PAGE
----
How to enjoy opera as a beginner
Wondering how to enjoy opera, because everyone portrays it as difficult to appreciate? It’s full of magic, passion, adventure, rebellion… there’s so much to enjoy!
Ask the man (or woman) on the street what they think of opera. Go on, do it. What did he (or she) say? Something about screeching ladies in horned helmets, right? Well, that’s partially true – Wagner’s Ring Cycle did feature horned valkyries. But there’s far more to opera – think murder, true love, magic, mistaken identity, abduction, rebellion, vendettas and sex. Think passion.
What is opera? A (very) quick history
The history of opera is terribly long and virtually impossible to condense into a nice, tidy paragraph. But I’m going to give it a go. It starts in the late sixteenth century, in Italy, with a clique called the Camerata de’Bardi. In trying to revive the Greek dramas, they create something totally new: A play in which all the lines are sung. It’s an instant hit, and spreads to all across Europe. France puts a special spin on opera and creates the opera-ballet in the 1700s. During the Romantic era of the 1800s German composers create dark and dramatic masterpieces based around German legends. Atonality, minimalism and opera’s punk little brother, rock opera, preside over the 20th century. The twenty-first century has yet to receive a definitive characteristic, but my guess is that it will be remembered for the operas based on current events, such as genocide and refugee camps. Understand, this is a very brief synopsis; nearly every country in Europe has hundreds of years’ worth of unique opera history.
You don’t need to be a languages buff to enjoy opera
It’s neat to understand the musical and stylistic influences, but not really necessary to enjoy opera. Because opera comes from all over the world, it’s rarely sung in English. Even so, one doesn’t have to be multilingual in order to appreciate opera. Opera houses began projecting translations above the stage, called ‘super titles’, in the mid-1900s and the practice is now standard. Some newer theatres even have screens displaying the libretto (script) in various languages on the back of the chairs.
Mythbusting opera stereotypes
There are plenty of stereotypes about opera. However, they are stereotypes for a reason. Let’s put some of those opera stereotypes into context…
1. Are operas long?
Yes, the majority of operas are long. The average length is about two to two and one-half hours, though three and four hours isn’t unheard of. This is because while most movies follow a relatively straight plot, most operas take all sorts of diversions. You’ve got arias – scenes in which time is temporarily suspended so that characters may sing about their feelings. You’ve got musical interludes. Plus, let’s not forget – several minutes of applause after really impressive singing does add up. What’s more, if the opera is comedy (called opera buffa as opposed to opera seria, which is, you guessed it, serious!) then it’s a safe bet that there will be a scene where all the villagers gather round and sing about how great wine is. No lie.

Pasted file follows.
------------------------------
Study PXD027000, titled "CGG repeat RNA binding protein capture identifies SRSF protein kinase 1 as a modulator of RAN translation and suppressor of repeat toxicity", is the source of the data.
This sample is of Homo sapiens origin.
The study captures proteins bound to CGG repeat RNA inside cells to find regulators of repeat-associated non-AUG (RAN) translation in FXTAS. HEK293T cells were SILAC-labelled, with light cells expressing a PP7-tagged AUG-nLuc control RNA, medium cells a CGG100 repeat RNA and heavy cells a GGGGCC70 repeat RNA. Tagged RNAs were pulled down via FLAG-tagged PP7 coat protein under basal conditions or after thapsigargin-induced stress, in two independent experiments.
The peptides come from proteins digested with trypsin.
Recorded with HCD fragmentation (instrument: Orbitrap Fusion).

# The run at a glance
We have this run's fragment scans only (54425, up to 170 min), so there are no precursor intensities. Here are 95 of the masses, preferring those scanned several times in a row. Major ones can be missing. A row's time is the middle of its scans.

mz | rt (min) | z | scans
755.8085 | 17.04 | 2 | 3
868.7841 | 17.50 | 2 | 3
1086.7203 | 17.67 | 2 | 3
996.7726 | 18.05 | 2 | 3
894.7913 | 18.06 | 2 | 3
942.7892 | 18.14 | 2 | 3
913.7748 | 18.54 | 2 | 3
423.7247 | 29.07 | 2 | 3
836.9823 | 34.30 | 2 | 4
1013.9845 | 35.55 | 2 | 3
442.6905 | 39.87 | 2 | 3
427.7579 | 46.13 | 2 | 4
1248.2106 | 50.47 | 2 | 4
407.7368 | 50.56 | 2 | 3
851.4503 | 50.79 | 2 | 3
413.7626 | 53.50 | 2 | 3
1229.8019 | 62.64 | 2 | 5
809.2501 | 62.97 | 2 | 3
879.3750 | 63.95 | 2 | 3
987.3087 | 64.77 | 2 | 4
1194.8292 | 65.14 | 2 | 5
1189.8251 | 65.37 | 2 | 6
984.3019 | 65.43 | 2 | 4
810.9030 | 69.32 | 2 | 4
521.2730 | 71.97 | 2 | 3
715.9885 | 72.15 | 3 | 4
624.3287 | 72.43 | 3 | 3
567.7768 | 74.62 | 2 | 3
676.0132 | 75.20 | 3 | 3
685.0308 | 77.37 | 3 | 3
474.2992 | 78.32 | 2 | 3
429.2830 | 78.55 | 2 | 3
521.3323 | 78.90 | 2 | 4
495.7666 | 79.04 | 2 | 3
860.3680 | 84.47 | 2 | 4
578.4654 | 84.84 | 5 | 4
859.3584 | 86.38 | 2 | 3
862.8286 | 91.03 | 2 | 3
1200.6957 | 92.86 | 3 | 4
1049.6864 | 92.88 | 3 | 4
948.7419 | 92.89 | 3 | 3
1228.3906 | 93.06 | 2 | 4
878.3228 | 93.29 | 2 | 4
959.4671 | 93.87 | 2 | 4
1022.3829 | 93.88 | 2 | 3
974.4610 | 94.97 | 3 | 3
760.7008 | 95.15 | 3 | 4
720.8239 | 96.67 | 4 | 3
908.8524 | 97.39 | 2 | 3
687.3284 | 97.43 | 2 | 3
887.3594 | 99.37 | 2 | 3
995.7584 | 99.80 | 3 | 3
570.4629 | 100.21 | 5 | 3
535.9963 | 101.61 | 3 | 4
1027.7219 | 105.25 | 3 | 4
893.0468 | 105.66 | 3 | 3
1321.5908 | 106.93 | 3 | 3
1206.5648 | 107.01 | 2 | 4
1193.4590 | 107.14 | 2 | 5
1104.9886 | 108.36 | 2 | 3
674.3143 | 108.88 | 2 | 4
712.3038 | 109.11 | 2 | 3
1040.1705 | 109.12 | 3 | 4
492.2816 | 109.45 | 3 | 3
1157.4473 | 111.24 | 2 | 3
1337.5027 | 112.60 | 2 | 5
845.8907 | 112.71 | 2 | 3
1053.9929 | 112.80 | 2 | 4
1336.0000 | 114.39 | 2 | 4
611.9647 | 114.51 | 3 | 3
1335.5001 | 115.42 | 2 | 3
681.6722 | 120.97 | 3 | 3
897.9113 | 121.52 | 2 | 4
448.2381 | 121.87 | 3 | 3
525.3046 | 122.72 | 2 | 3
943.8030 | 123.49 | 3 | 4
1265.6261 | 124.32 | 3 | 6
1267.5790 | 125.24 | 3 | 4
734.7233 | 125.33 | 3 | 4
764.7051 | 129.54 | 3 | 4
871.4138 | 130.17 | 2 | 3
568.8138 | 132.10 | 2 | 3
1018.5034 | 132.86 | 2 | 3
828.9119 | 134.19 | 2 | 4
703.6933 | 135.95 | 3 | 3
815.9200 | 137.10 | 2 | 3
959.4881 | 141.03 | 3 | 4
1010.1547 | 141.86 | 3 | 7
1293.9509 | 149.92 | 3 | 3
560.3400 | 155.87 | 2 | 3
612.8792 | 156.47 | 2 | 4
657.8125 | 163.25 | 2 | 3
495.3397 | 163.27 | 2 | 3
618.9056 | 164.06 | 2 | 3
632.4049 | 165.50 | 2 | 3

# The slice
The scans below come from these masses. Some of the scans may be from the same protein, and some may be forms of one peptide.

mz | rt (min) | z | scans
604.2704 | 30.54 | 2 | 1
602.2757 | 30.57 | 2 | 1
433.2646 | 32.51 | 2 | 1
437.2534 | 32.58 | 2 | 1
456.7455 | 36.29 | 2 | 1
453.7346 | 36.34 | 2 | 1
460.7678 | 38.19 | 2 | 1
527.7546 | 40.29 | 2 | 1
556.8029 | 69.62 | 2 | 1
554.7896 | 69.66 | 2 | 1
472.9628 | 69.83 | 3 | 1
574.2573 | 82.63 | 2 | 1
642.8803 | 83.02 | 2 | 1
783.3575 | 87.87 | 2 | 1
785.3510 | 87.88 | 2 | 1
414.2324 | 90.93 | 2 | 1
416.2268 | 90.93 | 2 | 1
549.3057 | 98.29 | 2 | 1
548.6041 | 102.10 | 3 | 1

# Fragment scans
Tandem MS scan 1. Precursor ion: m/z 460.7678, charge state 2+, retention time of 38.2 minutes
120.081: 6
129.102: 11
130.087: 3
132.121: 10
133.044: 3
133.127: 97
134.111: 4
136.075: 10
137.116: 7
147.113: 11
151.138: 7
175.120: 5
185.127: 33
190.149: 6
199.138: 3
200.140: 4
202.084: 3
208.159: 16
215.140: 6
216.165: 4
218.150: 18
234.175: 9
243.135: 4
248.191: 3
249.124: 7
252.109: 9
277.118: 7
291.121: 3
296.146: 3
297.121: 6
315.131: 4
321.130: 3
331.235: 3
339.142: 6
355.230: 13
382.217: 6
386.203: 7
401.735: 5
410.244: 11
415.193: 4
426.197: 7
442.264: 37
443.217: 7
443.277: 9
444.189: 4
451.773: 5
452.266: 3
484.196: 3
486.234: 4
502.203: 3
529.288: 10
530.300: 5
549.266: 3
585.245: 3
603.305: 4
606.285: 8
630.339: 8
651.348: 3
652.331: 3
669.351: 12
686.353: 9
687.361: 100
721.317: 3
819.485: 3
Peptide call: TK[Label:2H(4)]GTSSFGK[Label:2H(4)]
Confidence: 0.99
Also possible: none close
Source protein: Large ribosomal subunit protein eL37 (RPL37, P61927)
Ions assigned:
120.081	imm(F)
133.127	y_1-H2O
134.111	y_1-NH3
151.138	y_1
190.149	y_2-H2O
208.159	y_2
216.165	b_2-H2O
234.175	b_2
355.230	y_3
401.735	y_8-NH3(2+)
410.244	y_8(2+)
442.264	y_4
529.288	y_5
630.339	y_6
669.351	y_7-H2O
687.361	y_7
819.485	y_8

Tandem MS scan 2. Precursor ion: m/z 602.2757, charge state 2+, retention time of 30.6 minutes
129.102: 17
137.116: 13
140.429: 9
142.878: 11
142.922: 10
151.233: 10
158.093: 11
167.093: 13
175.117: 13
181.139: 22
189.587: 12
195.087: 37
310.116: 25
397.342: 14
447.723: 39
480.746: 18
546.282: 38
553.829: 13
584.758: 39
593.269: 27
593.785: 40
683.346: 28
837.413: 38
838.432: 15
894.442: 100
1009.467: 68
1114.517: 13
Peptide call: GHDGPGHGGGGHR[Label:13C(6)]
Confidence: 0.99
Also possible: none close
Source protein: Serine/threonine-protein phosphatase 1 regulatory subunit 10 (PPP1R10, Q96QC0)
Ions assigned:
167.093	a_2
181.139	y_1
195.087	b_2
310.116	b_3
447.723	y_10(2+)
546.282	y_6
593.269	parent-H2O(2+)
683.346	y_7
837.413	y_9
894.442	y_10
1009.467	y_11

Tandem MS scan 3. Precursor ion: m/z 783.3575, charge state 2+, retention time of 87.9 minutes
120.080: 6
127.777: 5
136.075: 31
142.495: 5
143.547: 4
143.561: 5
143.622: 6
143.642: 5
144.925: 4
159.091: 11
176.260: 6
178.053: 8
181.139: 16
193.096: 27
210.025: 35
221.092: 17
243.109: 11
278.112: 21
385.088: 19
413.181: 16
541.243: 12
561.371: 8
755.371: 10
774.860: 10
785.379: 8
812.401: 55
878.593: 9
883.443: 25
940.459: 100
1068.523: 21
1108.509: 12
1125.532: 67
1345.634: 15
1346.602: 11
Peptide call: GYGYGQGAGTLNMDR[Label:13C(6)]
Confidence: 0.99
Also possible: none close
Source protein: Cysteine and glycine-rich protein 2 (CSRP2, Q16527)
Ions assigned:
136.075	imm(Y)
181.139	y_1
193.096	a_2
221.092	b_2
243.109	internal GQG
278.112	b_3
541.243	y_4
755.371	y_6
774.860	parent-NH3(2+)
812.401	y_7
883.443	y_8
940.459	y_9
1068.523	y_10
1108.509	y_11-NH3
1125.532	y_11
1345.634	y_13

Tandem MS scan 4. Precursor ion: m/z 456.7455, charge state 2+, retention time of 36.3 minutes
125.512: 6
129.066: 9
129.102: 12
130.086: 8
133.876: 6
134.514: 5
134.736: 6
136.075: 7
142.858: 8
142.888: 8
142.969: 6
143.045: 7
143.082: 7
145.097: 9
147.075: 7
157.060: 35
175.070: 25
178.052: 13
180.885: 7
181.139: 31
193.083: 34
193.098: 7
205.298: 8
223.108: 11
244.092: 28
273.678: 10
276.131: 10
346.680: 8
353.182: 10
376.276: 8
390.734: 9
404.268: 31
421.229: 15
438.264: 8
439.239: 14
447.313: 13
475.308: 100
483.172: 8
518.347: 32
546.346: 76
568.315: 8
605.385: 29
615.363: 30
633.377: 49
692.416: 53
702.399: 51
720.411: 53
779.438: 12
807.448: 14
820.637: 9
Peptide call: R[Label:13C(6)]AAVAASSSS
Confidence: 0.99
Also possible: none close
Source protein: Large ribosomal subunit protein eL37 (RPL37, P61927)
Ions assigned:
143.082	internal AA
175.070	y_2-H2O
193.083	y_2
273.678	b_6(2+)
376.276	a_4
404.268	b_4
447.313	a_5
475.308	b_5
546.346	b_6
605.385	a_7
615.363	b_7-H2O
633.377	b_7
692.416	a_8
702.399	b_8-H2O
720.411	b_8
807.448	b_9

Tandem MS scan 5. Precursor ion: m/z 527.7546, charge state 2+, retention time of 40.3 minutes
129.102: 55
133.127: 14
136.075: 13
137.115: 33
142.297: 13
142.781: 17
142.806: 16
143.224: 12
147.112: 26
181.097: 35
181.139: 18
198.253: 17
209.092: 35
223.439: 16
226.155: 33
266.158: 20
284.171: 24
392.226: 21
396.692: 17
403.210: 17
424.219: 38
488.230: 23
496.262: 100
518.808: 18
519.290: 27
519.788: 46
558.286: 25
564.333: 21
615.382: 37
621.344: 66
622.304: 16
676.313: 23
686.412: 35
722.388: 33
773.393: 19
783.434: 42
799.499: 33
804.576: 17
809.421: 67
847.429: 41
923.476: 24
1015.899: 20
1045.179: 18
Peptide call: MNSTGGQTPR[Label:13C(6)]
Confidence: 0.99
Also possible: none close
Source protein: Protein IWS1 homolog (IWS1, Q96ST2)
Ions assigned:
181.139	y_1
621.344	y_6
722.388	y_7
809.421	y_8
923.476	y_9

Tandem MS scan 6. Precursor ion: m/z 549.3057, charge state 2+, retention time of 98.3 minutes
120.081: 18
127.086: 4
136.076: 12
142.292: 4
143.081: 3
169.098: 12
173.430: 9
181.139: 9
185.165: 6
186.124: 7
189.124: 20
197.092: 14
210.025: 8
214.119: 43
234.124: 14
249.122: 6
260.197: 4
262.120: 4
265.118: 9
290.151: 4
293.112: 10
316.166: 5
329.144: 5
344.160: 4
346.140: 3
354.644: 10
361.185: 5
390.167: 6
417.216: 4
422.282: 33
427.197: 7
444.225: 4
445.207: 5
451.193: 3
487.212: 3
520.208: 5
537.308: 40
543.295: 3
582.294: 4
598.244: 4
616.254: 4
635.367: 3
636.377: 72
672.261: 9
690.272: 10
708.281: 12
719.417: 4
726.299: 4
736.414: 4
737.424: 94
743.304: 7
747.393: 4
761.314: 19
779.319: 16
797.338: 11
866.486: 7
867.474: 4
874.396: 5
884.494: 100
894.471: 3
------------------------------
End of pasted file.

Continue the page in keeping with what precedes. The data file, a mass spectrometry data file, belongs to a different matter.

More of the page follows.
2. Is opera expensive?
It’s also true that opera is relatively pricey, at least for an unemployed student such as I. Tickets range in price from $20 for a seat in the balcony to over $80 for a front row seat. But when you see the ornate costuming and scenery, and hear the orchestra and singers, and experience the special effects and lighting – it’s easy to understand why opera tickets cost as much as they do. Of course, there are methods (of dubious legality) to get good seats for less. One of the oldest tricks is to get a ticket for a seat in the balcony, but switch to an empty seat in the front during intermission. Not that we condone such actions, of course.
3. Do you have to dress up to go to the opera?
The myth that it’s necessary to attend opera in black tie, however, is no longer true. Many people still do opt for full formal attire, as it’s a great excuse to wear fancy gowns and tuxedos. Showing up in paint-splattered jeans and flip-flops probably will get you some snide looks, but a sundress or nice pair of trousers and a blouse would be perfectly fine. Alternatively, you could go in your old jeans and simply respond to any negative comments with something like “More importantly, were you as surprised as I was to find that the recapitulation of the intermezzo was taken in two-four despite the alto saxophone’s use of rubato?” Be careful to say that only after the intermezzo has been played, of course.
4. Can you only watch operas in an opera house?
And, of course, it’s not necessary to actually go to an opera house to experience opera. DVDs and CDs are available at video rentals and public libraries – some libraries actually let you keep operas out longer than regular films. There’s also the internet; like everything else, opera can be watched online.
So go forth and get cultured! Bravissimma! Or, wait until next week when yours truly will be highlighting some of the greatest tragic operas – stay tuned for necrophilic love!